While research suggests there are health benefits, the FDA doesn’t monitor or regulate the purity or quality of essential oils. It’s important to talk with your healthcare provider before you begin using essential oils and be sure to research the quality of a brand’s products. Always do a patch test before trying a new essential oil.

Alternative medicine has become a popular option in today’s healthcare world, and with it comes the use of essential oils. These oils can be used for a variety of reasons, from aromatherapy to prevention of illness.

If you don’t use a lot of an oil, you may wonder if they expire. The answer is yes, they do!

We’ll take a look at why essential oils expire, and we’ll review the average shelf life of specific essential oils, as some last longer than others. Read on.

As soon as you open a new bottle or container of essential oils and it comes into contact with oxygen, a process called oxidation begins. The oxidation process involves the changes of oxygen bonds between cells into carbon bonds.

When an oil comes into contact with oxygen, light, and heat, its composition begins to change. Over time, it starts to lose its strength and effectiveness. This is why most essential oils are sold in amber-colored bottles — the darker glass provides better protection against ultraviolet light.

Does this mean that essential oils spoil or “go bad?”

Essential oils don’t spoil like food does, but they do change over time. Because it’s hard to determine what the oils have changed into, it’s also hard to determine whether or not they’re safe to use.

The bottom line is, don’t inhale expired essential oils or use them on your skin after they have expired.

Most essential oils have a shelf life, but this shelf life can vary according to the type of oil. These tables show the average shelf life of specific oils.

Here are some tips for how to extend the shelf life of your essential oils.

Reduce exposure to oxygen

To prevent your essential oils from expiring early and to ensure they stay potent, minimize the amount of time the cap is off the bottle. The longer the bottle is uncapped, the more the oil is exposed to the oxygen in the air.

Also, be sure to place the cap back tightly on the bottle. If it’s not screwed on tightly, oxygen may still get into the bottle and begin the oxidation process.

Keep away from light and heat

The best place to store your essential oils is in a cool, dry place like a kitchen cabinet or your bathroom medicine cabinet. Keep your oils away from direct sunlight or any other direct heat and light sources.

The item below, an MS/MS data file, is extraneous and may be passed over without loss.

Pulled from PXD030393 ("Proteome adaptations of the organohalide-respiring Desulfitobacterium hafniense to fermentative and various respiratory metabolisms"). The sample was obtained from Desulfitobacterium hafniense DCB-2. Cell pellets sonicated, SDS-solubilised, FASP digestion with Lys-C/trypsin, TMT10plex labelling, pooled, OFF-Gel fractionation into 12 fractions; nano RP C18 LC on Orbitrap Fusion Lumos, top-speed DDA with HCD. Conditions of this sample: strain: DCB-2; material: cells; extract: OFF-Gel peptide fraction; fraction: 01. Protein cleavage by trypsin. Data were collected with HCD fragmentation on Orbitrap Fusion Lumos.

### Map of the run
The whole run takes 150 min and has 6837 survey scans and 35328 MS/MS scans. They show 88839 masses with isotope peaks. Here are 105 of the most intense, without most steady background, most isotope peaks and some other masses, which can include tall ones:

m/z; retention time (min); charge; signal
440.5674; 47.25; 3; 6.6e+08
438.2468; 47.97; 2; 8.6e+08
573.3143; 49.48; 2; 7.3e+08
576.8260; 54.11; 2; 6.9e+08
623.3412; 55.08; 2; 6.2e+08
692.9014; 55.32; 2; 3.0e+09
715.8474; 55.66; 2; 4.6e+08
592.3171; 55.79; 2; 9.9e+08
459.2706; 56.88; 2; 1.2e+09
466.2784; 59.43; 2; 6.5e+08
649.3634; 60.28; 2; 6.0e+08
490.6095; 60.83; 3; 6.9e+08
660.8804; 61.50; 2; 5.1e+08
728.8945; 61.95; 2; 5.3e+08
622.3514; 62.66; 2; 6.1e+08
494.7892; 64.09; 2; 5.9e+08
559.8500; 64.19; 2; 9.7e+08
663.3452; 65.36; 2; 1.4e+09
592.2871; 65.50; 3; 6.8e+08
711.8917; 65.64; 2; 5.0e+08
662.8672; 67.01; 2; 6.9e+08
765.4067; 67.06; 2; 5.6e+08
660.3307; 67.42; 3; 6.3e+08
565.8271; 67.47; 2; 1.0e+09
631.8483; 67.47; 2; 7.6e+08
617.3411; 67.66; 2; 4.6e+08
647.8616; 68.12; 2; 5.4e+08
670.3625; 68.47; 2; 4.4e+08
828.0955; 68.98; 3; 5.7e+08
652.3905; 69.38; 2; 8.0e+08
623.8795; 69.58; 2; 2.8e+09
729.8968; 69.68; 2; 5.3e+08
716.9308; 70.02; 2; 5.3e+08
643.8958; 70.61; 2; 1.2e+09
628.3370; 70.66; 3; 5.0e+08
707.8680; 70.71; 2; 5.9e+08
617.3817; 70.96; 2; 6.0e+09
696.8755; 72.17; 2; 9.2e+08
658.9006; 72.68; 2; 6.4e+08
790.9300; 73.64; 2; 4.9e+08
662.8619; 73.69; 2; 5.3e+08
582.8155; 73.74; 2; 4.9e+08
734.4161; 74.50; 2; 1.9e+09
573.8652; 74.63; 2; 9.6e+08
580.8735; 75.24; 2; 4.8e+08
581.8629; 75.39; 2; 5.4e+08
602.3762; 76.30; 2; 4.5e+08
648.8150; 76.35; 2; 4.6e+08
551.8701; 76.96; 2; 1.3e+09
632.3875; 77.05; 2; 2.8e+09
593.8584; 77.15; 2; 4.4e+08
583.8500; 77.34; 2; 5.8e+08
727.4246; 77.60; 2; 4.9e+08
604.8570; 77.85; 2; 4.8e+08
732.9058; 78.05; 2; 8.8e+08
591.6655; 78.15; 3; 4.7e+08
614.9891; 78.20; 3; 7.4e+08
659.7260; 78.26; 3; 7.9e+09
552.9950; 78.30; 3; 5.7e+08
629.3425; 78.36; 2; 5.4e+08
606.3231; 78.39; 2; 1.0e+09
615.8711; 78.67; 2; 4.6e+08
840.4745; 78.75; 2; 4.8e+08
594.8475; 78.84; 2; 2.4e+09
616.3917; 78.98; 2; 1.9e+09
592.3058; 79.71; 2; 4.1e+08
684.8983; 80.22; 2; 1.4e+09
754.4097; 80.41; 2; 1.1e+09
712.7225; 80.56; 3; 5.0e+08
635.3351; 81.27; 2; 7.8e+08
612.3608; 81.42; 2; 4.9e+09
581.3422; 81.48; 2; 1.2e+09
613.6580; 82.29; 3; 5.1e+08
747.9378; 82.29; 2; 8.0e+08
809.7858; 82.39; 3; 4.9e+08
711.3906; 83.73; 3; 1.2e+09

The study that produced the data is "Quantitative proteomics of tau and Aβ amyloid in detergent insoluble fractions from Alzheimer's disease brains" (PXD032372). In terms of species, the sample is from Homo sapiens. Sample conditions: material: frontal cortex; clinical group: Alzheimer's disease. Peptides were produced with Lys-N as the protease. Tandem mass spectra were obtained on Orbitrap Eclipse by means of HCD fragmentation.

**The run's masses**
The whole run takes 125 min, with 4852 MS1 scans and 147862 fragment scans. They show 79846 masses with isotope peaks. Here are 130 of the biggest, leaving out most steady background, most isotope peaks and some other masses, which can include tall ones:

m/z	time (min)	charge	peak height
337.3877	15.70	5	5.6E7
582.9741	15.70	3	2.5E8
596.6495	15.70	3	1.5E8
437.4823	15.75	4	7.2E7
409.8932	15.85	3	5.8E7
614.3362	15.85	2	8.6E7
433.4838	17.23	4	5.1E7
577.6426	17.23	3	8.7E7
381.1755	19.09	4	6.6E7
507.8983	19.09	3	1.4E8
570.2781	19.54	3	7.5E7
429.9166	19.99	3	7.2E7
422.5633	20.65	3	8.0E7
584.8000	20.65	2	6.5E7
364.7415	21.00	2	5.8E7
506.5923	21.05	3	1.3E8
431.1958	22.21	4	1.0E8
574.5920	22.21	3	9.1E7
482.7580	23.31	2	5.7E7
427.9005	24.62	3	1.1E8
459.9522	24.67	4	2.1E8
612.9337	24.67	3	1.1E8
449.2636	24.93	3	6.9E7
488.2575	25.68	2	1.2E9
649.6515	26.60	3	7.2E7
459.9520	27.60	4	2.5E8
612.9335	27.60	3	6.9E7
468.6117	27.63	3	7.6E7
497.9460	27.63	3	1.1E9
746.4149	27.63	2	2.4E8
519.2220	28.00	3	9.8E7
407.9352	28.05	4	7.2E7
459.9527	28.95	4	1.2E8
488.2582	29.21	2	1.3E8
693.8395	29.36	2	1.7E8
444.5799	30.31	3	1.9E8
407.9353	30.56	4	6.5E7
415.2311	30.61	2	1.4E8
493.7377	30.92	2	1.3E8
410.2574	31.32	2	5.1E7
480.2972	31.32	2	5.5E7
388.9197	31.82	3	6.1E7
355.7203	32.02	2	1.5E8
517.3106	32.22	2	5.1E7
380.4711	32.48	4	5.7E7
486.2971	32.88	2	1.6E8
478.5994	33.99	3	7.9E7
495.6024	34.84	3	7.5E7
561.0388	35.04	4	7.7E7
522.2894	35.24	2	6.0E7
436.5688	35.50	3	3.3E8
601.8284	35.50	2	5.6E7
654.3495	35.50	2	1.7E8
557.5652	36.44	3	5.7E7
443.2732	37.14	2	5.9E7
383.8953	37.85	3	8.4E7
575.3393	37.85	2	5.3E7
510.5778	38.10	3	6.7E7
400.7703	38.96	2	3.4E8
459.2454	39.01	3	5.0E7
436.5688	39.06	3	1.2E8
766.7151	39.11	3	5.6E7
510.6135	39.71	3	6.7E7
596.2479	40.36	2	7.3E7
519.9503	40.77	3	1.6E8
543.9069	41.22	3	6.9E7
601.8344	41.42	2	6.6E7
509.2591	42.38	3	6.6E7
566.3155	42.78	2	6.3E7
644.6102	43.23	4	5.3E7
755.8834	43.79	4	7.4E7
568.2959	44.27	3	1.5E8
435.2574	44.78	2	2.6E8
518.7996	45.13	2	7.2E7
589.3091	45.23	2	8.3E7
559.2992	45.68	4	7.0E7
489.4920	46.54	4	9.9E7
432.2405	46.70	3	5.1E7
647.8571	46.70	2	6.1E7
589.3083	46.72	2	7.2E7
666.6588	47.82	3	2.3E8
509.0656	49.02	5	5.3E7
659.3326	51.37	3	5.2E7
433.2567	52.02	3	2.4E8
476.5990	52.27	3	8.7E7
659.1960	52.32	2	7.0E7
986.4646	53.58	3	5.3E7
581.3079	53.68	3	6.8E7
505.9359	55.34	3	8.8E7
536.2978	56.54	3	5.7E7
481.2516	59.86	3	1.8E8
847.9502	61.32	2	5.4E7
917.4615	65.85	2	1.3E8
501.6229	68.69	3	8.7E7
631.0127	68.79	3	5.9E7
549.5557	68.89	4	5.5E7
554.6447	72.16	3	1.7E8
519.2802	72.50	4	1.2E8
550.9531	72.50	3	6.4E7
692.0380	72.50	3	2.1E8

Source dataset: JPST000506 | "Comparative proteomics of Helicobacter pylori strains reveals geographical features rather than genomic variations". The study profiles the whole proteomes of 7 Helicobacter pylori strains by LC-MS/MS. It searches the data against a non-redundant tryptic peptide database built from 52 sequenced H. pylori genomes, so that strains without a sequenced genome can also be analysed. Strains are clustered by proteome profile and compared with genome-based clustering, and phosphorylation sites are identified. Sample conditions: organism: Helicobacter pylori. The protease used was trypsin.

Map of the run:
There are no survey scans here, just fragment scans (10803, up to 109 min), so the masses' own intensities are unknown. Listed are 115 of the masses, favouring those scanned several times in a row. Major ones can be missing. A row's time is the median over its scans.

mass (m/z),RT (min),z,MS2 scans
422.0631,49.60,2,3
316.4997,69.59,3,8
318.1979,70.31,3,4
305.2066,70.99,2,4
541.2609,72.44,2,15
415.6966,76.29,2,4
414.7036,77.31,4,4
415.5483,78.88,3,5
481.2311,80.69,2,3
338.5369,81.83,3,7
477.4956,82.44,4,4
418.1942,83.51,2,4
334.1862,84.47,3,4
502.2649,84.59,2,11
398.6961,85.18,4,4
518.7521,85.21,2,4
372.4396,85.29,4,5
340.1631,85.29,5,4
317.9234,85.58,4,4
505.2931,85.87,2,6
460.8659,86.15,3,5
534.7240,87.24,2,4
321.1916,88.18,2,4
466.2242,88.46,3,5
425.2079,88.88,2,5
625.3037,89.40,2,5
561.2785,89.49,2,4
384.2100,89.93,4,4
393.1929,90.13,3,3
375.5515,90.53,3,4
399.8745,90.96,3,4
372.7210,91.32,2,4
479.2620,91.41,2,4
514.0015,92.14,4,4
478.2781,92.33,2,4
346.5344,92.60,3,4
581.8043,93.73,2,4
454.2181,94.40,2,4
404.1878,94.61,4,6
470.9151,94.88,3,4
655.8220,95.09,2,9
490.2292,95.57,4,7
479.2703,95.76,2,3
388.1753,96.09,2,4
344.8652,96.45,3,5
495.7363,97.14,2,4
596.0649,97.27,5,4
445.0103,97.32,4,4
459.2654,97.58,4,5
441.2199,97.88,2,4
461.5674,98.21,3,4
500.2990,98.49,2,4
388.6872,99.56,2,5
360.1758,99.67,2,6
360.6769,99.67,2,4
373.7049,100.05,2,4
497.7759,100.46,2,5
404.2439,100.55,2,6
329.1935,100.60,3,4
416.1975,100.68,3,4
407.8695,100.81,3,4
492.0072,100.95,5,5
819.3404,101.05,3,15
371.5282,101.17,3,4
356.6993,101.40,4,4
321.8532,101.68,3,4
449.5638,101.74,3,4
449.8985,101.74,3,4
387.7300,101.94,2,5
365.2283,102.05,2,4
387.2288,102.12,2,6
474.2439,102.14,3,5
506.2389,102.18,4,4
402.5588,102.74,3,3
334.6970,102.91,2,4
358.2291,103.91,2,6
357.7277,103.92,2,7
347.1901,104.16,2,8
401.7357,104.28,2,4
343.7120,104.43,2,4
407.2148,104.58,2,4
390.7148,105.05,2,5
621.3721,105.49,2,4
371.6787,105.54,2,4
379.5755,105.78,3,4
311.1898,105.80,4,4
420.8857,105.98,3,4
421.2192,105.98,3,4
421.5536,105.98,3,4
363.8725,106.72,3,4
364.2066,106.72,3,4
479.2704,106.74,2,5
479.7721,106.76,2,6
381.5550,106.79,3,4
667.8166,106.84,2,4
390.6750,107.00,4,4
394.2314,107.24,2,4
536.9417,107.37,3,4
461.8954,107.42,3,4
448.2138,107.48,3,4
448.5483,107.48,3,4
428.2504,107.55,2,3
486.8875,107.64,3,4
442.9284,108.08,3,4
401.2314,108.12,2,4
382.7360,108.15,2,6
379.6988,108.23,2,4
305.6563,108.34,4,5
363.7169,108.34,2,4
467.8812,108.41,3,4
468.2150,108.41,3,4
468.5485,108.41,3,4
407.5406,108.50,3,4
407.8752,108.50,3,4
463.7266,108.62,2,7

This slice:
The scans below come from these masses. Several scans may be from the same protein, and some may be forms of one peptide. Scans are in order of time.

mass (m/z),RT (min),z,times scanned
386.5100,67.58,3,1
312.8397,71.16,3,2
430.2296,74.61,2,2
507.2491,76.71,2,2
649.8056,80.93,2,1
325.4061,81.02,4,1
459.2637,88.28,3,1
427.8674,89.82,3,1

It’s also best to buy or use dark-colored glass containers for your oils. The more opaque the glass, the more protection it offers against oxidation.

Use smaller containers to store your oils

Smaller containers will prevent oxygen from being trapped in the bottle when it’s opened. This will prevent oxidation from happening earlier than it should and will extend the life of your oils.

Once you’ve opened a bottle of an oil, you should keep track of how long you’ve had it. A handy way to do this is to take a marker and write the date that you opened it on the label.

Use the charts above for a quick reference for shelf life, and throw out the oil once it hits its expiration date.

If your oil isn’t dated, here are some other indications that it might be time to toss it:

  • the smell of the oil has changed since you first opened the bottle
  • the color has changed, or it has become cloudy
  • the consistency is thicker or thinner than it was when you opened it

If you have expired essential oils, you might be tempted to just dump them down the sink to dispose of them. However, there’s a better way to get rid of those old oils without clogging your pipes or harming the environment.

Here are some tips to dispose of your oils properly:

  • Check with your city/county/municipality to see how to dispose of your oils. Rules and regulations can differ from place to place, so be sure to get familiar with your area’s procedures.
  • If you have a waste management company that picks up your trash, contact them to ask how to best dispose of your oils. They’ll likely have a procedure for chemical product disposal.

Never pour your essential oils down the drain. In addition to clogging your pipes, your oils may find their way into your local water supply and can harm the environment.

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Once you’ve disposed of your expired oils, you may want to reuse or recycle the containers they came in.

To do this, first place them in a sink and fill them with soap and water. Let them soak overnight and then rinse and dry. Now you can use them for whatever you’d like!

If there’s any lingering smell, you can soak them in one part water and one part rubbing alcohol.

Essential oils do have a shelf life, but there are many ways to ensure that they stay potent and fresh.

Make sure to minimize the amount of time they’re exposed to light and air, and you’ll be able to enjoy your oils for a long time!